Eli Whiteside 2 5.40 7 12 3 1 0 5 14 2.80 .255 .340 .489 .829
Provided by Baseball-Reference.com: View Original Table
Generated 4/9/2013.


Lincecum wasn’t performing any better, and yet there he was, paired with Hector Sanchez in start after start down the stretch. Everyone started buzzing: “Does Lincecum dislike Posey?” “Are they friends off the field?” “What is going on?” Bochy did the best he could to take the blame, saying, in so many words, that it was his decision when to put Posey behind the plate, when to play him at first base, and when to rest  him, and that the team need a healthy and refreshed Posey down the stretch and, hopefully, in the postseason.

Many fans didn’t buy it, and understandably so. Lincecum had performed well in the past with Posey behind the plate. From 2011:

Buster Posey 9 1.55 16 45 10 0 4 4 4 18 69 3.83 .196 .260 .291 .551
Hector Sanchez 1 0.00 1 4 3 0 0 2 1 2 6 3.00 .167 .231 .292 .522
Chris Stewart 18 2.37 32 93 28 1 8 12 6 53 120 2.26 .216 .305 .341 .646
Eli Whiteside 5 7.53 21 34 7 1 3 5 3 13 25 1.92 .312 .390 .477 .867
Provided by Baseball-Reference.com: View Original Table
Generated 4/9/2013.


And 2010:

Bengie Molina 15 3.23 34 79 13 2 6 13 2 39 107 2.74 .226 .304 .327 .630
Buster Posey 15 3.76 41 93 12 5 10 12 1 28 100 3.57 .253 .313 .395 .708
Eli Whiteside 4 2.86 7 22 3 1 2 2 0 9 24 2.67 .256 .323 .384 .707
Provided by Baseball-Reference.com: View Original Table
Generated 4/9/2013.


And we all remember how well the battery worked together in the 2010 postseason, guiding the the Giants to their first World Series Championship since moving to San Francisco.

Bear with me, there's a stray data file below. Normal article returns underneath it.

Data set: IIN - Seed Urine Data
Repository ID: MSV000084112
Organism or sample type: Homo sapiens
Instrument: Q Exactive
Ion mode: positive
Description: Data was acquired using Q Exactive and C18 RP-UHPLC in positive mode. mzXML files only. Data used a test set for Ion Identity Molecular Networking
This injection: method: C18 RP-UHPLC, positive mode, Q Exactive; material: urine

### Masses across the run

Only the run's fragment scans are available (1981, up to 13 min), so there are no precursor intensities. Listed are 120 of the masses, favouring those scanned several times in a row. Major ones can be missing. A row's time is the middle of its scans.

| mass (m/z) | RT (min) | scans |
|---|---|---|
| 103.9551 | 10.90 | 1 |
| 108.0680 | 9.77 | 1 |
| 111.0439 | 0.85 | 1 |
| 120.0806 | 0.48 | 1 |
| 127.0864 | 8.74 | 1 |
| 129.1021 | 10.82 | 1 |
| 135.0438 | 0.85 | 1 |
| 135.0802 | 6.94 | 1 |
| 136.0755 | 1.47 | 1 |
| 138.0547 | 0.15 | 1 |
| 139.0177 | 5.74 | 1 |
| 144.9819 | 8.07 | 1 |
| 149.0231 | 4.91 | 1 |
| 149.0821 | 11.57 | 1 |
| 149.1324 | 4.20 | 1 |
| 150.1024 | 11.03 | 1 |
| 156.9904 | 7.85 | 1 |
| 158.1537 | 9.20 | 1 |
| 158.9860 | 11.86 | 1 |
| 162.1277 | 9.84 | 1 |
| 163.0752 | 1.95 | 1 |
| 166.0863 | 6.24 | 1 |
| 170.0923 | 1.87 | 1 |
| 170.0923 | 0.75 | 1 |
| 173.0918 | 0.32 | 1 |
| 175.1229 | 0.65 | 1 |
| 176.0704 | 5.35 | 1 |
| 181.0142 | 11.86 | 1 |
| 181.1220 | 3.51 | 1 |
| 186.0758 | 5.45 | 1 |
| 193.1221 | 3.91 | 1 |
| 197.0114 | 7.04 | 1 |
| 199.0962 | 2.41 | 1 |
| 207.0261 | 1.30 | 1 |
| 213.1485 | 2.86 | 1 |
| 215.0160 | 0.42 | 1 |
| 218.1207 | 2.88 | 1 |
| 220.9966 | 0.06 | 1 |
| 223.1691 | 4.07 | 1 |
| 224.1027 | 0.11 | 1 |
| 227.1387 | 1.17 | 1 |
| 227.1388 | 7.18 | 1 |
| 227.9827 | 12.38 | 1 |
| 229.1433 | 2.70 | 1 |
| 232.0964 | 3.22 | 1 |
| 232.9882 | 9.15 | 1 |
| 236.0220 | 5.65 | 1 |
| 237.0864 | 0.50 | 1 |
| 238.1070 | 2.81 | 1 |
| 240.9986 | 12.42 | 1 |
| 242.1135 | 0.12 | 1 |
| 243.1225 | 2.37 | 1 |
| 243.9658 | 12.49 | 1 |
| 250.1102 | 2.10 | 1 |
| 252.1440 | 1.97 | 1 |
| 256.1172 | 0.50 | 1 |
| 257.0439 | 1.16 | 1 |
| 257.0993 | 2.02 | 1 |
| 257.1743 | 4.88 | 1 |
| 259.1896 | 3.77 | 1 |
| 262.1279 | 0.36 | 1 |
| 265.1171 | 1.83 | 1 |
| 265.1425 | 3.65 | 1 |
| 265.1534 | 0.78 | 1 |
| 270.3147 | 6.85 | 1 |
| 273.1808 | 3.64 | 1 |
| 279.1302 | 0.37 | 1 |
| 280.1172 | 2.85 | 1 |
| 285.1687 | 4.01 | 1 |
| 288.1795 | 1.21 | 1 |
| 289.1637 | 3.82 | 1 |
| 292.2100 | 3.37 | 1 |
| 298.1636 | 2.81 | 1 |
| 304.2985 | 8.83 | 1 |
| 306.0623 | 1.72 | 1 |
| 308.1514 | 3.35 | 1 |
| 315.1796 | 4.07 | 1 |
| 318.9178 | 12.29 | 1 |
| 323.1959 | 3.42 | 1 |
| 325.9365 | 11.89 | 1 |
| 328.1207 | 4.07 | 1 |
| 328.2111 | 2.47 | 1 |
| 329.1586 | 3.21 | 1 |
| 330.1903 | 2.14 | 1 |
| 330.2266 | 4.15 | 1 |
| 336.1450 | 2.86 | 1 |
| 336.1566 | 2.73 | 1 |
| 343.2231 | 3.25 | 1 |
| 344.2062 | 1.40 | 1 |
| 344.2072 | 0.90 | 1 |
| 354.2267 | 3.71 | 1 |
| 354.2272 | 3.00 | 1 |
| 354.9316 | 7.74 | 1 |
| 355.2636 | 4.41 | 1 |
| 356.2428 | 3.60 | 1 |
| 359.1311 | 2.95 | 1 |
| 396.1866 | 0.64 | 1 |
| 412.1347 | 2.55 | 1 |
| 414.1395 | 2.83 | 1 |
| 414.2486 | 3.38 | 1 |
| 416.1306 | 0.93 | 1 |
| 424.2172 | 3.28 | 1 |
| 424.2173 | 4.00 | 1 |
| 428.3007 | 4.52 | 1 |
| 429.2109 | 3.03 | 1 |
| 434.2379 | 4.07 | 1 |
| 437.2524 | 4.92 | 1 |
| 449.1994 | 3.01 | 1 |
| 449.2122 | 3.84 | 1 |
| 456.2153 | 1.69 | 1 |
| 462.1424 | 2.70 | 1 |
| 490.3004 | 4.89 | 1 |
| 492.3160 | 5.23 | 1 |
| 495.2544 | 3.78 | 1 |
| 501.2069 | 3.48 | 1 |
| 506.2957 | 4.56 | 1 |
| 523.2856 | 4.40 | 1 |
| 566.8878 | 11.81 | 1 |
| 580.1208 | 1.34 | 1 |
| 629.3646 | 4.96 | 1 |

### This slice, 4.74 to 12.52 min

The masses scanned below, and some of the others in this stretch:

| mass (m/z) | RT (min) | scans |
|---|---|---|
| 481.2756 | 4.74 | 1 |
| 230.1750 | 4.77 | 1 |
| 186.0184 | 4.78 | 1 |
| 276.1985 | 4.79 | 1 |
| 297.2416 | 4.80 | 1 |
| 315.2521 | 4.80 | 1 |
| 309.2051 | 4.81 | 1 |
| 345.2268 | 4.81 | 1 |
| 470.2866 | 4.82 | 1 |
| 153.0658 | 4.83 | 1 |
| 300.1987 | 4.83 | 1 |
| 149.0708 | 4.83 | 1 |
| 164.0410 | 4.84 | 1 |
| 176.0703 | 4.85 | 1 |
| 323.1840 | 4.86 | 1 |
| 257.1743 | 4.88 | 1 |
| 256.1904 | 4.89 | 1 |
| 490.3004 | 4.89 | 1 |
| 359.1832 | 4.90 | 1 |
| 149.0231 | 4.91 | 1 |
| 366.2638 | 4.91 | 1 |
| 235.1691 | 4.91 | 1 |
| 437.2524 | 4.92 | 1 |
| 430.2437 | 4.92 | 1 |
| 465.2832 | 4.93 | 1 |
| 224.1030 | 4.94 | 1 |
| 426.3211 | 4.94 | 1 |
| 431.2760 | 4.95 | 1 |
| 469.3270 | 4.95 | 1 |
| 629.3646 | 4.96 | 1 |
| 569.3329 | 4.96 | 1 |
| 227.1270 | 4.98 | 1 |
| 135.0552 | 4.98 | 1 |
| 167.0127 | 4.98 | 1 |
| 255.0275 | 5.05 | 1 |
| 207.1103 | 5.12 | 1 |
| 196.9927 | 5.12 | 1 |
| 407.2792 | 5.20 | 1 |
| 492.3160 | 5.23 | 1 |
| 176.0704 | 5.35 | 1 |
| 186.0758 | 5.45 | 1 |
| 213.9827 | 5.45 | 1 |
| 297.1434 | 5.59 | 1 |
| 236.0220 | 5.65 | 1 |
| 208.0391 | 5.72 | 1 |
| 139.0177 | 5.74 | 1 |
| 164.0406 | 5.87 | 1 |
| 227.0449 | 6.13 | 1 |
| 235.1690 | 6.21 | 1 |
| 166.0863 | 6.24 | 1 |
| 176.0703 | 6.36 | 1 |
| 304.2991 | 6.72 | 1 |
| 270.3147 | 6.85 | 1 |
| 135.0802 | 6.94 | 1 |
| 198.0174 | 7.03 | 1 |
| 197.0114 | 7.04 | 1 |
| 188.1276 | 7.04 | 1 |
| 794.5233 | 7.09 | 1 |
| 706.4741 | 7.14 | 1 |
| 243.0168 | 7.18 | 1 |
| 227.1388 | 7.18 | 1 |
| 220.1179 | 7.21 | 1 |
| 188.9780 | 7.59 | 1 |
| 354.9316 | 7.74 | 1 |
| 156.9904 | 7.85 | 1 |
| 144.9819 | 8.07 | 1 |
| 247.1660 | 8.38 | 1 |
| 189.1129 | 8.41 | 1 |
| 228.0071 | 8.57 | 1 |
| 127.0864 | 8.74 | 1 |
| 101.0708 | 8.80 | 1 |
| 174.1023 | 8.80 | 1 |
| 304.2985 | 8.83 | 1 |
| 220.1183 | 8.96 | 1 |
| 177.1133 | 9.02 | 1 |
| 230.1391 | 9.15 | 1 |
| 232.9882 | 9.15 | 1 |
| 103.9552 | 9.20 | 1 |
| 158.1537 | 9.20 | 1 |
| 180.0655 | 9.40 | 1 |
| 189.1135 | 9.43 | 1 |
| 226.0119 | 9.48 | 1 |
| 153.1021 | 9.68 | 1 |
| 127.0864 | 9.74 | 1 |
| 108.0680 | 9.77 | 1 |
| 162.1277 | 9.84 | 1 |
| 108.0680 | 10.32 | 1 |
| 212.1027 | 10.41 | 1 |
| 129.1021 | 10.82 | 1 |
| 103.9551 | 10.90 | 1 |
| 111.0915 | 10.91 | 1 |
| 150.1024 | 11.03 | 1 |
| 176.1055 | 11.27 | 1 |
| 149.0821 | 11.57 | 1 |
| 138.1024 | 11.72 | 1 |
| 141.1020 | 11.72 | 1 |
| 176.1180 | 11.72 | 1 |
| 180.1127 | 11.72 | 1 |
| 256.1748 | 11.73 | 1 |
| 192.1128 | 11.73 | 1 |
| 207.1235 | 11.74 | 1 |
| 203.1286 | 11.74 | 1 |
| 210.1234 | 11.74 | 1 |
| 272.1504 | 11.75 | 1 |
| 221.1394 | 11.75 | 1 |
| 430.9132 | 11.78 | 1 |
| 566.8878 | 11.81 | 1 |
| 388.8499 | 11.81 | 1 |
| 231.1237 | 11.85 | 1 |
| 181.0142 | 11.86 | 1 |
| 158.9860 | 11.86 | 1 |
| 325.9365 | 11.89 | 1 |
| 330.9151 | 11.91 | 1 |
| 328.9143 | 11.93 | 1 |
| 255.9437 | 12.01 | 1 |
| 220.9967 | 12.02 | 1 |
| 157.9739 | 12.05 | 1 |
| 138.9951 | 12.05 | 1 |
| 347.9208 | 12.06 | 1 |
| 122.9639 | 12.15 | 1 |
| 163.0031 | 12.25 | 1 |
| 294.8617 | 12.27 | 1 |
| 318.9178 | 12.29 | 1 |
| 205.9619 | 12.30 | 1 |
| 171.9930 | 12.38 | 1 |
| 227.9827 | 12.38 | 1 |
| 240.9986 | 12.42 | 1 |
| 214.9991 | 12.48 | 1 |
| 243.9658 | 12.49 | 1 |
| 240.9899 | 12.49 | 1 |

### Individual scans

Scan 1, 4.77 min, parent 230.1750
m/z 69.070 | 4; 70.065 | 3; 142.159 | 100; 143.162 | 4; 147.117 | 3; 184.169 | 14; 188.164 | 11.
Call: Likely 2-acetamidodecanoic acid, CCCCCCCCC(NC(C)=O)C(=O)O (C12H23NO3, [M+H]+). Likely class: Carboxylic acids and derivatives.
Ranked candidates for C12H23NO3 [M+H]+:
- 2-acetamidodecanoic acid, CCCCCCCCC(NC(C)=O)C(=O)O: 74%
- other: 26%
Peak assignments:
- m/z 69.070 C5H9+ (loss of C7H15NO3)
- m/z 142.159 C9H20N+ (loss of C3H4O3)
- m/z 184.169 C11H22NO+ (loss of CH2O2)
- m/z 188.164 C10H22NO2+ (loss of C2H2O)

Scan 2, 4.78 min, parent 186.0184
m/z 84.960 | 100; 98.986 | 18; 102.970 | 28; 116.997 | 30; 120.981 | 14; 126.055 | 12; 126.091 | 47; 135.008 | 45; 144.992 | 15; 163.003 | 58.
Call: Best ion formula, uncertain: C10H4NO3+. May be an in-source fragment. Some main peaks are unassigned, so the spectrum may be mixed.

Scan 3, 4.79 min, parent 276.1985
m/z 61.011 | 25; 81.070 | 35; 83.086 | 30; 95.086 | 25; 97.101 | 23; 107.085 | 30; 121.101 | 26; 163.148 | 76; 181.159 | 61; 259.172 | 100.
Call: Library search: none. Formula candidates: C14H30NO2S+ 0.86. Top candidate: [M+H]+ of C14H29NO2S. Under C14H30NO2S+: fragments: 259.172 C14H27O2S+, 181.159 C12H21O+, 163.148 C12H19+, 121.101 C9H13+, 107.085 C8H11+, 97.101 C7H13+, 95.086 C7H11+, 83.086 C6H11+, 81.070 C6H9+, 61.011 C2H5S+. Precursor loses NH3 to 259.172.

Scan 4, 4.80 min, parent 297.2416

The first time I heard an explanation that made any sense was one morning on KNBR. Baggarly was on with Murph & Mac and they asked him to explain why Lincecum wasn’t pitching to Posey. I don’t remember Baggs’ exact words, but he talked about Lincecum’s long-time comfort pitching to Bengie Molina, and that Sanchez was much more like Molina — the kind of catcher who goes to the mound when the situation is dicey, gives the pitcher a pep talk, and pats him on the butt. Posey, on the other hand, was more clinical, strategic, and direct. Instead of “Rah-rah, you’re doing great” it was “Stop shaking me off and follow my lead.”

By pairing Lincecum with Sanchez, Bochy was betting that even if he didn’t perform any better, Lincecum would feel better, and that Lincecum’s positive psyche would be critical for the team’s success. At least that was my take.

Maybe it worked. Maybe keeping Lincecum happy in the second half of the season eased his transition to the bullpen for the playoff run. Lincecum pitched masterfully in relief —  like the Lincecum of old — and nearly all with Posey behind the plate.

At Media Day, and again at Fan Fest, Posey and Lincecum smiled and talked about working together this season. Tim Kawakami wrote about an optimistic future for the battery but at the same time, he echoed Baggarly’s KNBR comments as the reason why Lincecum had preferred to pitch to Sanchez last season. Kawakami:

So it’s no surprise that Lincecum is looking and feeling different this year, and talking about a better work ethic.

And now, by the way, Lincecum is pitching for his career: In a contract year, after a terrible season as a starter; if he wants that huge next deal, he probably has to figure out a new way.